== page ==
Tuesday, January 15, 2013

What Doesn't Kill You

We five Caprons, do not, thank God, live in 1930’s Germany, or, thank God, Rwanda in the nineties, or, thank God, Syria in 2013.  We do, however, seem to have a lot more discomfort than most of our direct peers.  Our direct peers, of course, are highly educated, highly privileged, gorgeous, fit, middle-aged white folks.  They, like we were just a few years ago, are pursuing their careers, raising their children, sure working to varying degrees to keep finances afloat, to keep marriages afloat, but generally, life here in Marin is pretty fine.  Our problems are first-world problems, to be sure.

We five Caprons live in the perfect storm that is Hurricane Mihiretu (and yes, I include him in the number being oppressed by his behavior, much of which he can’t control).  We are awakened at odd hours by screaming and tantrums, we are in constant terrorist negotiations, we’re giving everything we have to this needy boy and it’s still not enough.  No it’s not Hitler’s Germany but it’s tough.

I’ve been feeling guilty lately about how all this domestic conflict is affecting the girls.  They didn’t ask for another sibling, they certainly didn’t ask to be tortured by said sibling.  But I heard something recently that gave me a bit of perspective.  It was NPR, part of the white noise of my day, I have no idea of the context but here’s the essence: Just because it’s not making you happy doesn’t mean it’s not worth doing.

I think we privileged white people get really caught up in our own happiness.  If we’re not happy, we’re failing.  I’ve been feeling like quite the failure lately.  But this mothering I’m doing, this non-stop chore of loving a boy that often does everything he can to repel that love, it is worth doing.  And, for all my faults, I am a good mother.  I have that to give to the world. 

A friend read a recent post and shared her experience of growing up with an adopted Columbian brother – a boy who came to her family at six with plenty of history.  She said that, yes, being his sister has had its challenges, but that the experience has taught her so many things, deepened her in a way that she might not have been otherwise.  She’s a doctor now and she said that her brother taught her compassion, which is essential in her work, essential to her life.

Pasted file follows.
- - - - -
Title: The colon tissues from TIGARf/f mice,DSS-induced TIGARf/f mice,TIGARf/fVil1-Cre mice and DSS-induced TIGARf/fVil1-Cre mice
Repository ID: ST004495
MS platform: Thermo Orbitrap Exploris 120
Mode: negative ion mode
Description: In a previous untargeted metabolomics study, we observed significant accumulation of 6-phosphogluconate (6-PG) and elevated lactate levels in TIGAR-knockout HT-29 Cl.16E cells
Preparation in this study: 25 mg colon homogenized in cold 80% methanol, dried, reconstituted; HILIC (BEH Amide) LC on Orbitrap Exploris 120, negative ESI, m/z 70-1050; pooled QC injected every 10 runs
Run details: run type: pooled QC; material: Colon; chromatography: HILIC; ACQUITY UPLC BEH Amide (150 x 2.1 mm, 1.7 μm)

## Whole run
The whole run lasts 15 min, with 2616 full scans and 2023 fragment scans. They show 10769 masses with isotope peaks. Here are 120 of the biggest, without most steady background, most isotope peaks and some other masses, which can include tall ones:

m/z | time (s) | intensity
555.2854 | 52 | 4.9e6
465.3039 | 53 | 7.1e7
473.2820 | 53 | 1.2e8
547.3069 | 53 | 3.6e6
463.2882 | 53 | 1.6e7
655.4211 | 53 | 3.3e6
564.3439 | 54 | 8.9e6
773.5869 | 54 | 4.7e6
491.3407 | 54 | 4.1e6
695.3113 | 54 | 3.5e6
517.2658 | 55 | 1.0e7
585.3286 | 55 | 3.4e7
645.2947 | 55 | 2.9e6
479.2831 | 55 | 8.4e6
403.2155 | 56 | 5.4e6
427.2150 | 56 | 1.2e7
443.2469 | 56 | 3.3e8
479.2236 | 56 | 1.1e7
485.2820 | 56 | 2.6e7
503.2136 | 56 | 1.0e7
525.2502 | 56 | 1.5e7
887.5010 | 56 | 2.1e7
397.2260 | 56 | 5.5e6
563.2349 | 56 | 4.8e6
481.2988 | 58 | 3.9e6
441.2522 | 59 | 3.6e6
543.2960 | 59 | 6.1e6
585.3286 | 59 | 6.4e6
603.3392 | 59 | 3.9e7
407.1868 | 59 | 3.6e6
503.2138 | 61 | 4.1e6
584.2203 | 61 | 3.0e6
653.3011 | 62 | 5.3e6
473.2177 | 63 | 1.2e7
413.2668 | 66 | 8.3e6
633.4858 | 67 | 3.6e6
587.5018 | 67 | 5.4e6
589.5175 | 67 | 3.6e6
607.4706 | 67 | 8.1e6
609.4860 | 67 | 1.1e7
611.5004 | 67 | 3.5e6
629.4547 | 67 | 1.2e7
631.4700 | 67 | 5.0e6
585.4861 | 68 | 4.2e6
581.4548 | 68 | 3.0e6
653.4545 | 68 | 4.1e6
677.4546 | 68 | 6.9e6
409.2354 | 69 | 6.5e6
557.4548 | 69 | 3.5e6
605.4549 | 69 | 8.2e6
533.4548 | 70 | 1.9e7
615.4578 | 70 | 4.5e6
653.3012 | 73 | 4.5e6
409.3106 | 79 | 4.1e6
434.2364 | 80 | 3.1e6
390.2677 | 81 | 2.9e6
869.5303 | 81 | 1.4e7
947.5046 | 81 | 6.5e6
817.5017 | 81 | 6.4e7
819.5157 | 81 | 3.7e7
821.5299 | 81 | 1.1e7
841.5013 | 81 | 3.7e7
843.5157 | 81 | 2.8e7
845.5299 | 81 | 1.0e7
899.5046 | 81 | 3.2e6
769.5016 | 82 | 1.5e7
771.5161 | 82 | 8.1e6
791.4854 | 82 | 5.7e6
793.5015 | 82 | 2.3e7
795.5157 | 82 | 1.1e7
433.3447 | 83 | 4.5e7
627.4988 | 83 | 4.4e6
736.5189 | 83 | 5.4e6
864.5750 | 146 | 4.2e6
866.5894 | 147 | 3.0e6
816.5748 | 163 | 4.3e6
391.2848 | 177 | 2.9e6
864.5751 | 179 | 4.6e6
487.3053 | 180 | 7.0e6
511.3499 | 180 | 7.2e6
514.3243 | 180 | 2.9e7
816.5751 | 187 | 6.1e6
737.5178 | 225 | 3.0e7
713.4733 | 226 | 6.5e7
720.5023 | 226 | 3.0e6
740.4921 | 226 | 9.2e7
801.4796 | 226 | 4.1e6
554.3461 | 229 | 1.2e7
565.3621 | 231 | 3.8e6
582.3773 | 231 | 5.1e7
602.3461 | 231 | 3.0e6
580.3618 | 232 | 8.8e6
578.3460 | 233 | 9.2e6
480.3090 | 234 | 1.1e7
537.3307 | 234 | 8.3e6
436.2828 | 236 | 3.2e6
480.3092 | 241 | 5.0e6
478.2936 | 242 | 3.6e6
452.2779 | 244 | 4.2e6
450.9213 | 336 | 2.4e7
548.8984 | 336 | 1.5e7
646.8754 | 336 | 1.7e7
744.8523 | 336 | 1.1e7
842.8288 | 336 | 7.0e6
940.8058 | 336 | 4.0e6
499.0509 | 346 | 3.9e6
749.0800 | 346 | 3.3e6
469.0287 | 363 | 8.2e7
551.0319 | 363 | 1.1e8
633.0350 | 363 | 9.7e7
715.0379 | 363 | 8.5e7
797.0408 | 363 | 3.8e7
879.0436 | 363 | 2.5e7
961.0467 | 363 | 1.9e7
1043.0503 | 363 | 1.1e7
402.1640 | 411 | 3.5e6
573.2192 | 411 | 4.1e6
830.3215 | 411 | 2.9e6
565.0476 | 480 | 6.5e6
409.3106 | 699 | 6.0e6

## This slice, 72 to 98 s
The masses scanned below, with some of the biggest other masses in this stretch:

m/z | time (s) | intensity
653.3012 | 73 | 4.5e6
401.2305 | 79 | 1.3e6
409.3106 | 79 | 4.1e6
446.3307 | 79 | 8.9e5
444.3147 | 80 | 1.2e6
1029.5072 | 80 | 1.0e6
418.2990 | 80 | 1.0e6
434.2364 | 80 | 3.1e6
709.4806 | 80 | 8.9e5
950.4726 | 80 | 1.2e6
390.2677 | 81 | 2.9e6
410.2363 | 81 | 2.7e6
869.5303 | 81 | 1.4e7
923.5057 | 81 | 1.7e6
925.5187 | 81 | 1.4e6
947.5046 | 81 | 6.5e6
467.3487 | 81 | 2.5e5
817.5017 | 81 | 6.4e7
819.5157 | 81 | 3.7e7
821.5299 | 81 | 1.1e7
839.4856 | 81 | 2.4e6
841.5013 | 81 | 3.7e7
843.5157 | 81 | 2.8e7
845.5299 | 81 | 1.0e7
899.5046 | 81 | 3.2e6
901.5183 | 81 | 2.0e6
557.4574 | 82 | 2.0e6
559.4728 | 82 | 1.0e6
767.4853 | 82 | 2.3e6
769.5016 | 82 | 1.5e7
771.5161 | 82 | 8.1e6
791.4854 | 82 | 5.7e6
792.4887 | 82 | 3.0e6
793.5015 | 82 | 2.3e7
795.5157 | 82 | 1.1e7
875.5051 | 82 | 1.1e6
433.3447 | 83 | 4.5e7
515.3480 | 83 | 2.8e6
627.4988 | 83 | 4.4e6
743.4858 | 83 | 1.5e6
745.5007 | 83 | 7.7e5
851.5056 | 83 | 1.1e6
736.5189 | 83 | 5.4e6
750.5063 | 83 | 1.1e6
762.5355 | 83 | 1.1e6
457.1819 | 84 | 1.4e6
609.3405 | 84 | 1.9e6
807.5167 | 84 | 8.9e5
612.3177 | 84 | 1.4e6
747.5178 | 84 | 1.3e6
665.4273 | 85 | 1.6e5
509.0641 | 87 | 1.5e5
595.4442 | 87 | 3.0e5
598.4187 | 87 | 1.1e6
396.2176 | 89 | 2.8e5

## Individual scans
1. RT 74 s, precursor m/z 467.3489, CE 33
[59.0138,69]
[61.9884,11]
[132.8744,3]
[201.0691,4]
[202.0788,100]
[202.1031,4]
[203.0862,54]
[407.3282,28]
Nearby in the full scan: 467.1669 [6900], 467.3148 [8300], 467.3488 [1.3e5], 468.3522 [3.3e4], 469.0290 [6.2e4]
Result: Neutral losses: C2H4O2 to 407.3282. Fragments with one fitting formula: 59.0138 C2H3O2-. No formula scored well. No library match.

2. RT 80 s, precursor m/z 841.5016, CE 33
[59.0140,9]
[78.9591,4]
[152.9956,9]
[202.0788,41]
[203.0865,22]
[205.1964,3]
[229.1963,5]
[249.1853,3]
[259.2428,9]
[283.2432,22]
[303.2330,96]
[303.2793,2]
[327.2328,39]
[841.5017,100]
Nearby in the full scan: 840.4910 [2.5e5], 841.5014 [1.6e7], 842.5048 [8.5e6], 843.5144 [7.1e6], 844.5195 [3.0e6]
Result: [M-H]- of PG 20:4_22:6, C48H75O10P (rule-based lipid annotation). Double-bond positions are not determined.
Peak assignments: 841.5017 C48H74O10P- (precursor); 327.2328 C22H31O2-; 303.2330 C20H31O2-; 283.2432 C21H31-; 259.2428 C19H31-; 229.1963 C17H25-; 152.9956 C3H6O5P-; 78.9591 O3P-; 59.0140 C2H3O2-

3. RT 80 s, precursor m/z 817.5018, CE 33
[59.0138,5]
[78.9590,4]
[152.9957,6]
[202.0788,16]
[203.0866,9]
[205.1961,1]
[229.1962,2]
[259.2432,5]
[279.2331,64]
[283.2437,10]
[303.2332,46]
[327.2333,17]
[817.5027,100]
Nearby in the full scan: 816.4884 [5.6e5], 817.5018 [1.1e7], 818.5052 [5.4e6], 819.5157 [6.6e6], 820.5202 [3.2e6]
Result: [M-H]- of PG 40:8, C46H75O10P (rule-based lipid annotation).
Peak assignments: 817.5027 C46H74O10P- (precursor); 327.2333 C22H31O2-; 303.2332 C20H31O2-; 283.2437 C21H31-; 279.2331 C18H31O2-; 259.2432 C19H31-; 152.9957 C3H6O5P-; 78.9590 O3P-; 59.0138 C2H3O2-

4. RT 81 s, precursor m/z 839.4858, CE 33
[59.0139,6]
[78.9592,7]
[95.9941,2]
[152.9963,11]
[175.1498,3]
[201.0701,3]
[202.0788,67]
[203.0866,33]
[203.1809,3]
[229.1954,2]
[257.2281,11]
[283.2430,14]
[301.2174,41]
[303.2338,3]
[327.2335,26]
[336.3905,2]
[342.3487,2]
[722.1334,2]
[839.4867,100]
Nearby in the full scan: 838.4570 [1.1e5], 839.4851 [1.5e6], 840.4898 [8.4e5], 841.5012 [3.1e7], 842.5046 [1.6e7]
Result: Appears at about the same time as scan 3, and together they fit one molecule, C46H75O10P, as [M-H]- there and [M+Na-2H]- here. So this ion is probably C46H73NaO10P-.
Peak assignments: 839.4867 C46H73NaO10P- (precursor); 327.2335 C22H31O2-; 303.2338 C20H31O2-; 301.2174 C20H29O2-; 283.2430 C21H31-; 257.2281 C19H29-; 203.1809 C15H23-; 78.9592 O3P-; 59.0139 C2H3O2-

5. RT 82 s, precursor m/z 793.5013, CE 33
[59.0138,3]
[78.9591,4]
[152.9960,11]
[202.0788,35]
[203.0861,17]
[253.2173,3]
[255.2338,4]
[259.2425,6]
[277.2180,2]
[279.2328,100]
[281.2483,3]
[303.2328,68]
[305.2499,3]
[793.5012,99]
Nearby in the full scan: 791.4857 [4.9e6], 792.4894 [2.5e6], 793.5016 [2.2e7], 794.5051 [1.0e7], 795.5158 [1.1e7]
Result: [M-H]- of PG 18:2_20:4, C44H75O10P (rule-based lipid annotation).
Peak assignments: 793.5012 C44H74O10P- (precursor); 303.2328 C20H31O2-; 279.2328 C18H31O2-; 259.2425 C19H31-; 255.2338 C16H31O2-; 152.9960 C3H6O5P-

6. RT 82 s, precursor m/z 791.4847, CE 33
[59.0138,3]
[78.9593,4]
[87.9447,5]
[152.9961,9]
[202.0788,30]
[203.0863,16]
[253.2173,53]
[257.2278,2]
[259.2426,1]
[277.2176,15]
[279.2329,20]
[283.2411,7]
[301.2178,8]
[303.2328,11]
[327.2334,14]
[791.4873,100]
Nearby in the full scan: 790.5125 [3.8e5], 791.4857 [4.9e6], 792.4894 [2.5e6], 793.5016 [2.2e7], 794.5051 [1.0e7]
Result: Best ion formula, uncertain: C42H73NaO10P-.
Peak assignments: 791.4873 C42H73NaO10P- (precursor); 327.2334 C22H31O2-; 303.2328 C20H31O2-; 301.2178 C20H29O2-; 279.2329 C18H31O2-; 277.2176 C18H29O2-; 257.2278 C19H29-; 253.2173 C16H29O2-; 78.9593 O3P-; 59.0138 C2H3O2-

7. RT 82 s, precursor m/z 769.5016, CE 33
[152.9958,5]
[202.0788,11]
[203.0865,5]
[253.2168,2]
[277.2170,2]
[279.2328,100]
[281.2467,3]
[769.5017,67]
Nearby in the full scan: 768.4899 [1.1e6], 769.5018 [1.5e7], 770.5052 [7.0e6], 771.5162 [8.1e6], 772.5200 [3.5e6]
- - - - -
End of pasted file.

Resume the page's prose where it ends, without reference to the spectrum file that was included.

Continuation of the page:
Perhaps my girls are learning lessons they wouldn’t have learned had we not brought Mihiretu into our lives.  We are giving them depth if nothing else.  They know what hardship is – theoretically from Mihiretu’s story before he came to us and realistically from living with him.  They know, first-hand, what malnutrition is, what global inequity is, that really hard things can happen, even to kids.

So maybe we five Caprons are a bit miserable at the moment.  Maybe we’ll continue to be for years.  But maybe that’s not the worst thing that could happen to a person.


  1. Love, love, love this. "Just because it’s not making you happy doesn’t mean it’s not worth doing."=SUCH A GIFT! Thanks for writing, you!

  2. I pray that all of you will also get to enjoy the peace of one another and that your lovely son comes to know the things you do for love.

  3. Very Inspiring Liz. Sending you all my support. This reminded me of a one of my favorite stories on This American Life http://www.thisamericanlife.org/radio-archives/episode/317/unconditional-love

    Act One: "Love is a Battlefield" is the particular story. Every time I think of it, listen to it, share it with someone, or even now, while looking for it online it brings tears to my eyes. When the boy finally speaks about his experience.. just gets me totally.. I don't know if it will be inspirational or supportive for you, but I hope so. It surely moved me. You are doing the most important work in the world, loving... loving unconditionally as only a mother can. Stay strong, it is worth it.

  4. Just lost a comment here...not sure what I did wrong.

    I wanted to thank you for this post and the last one - I can so relate to them. Our Ethiopian-born son is 7.5 years old and has been home with us for about 19 months. He is hard for me. Very, very hard. The exhaustion that comes with it comes and goes and lately it's been coming hard at me. I think I needed the reminder that the goal isn't mere happiness, and that doing something of value is enough in and of itself...at least to get through some of the hard times.

    I also worry about the impact on my other two children (one of whom is also ETH-born). My oldest (bio) is struggling immensely and I wonder if he'll ever make the adjustment to his siblings - the one is so terribly needy. It's been so hard watching our oldest struggle with this stuff.

    So thank you for telling your story here...I LOVE coming here to read when you post.



  5. Ladies, just want to say that these comments got me through my week. Thank you!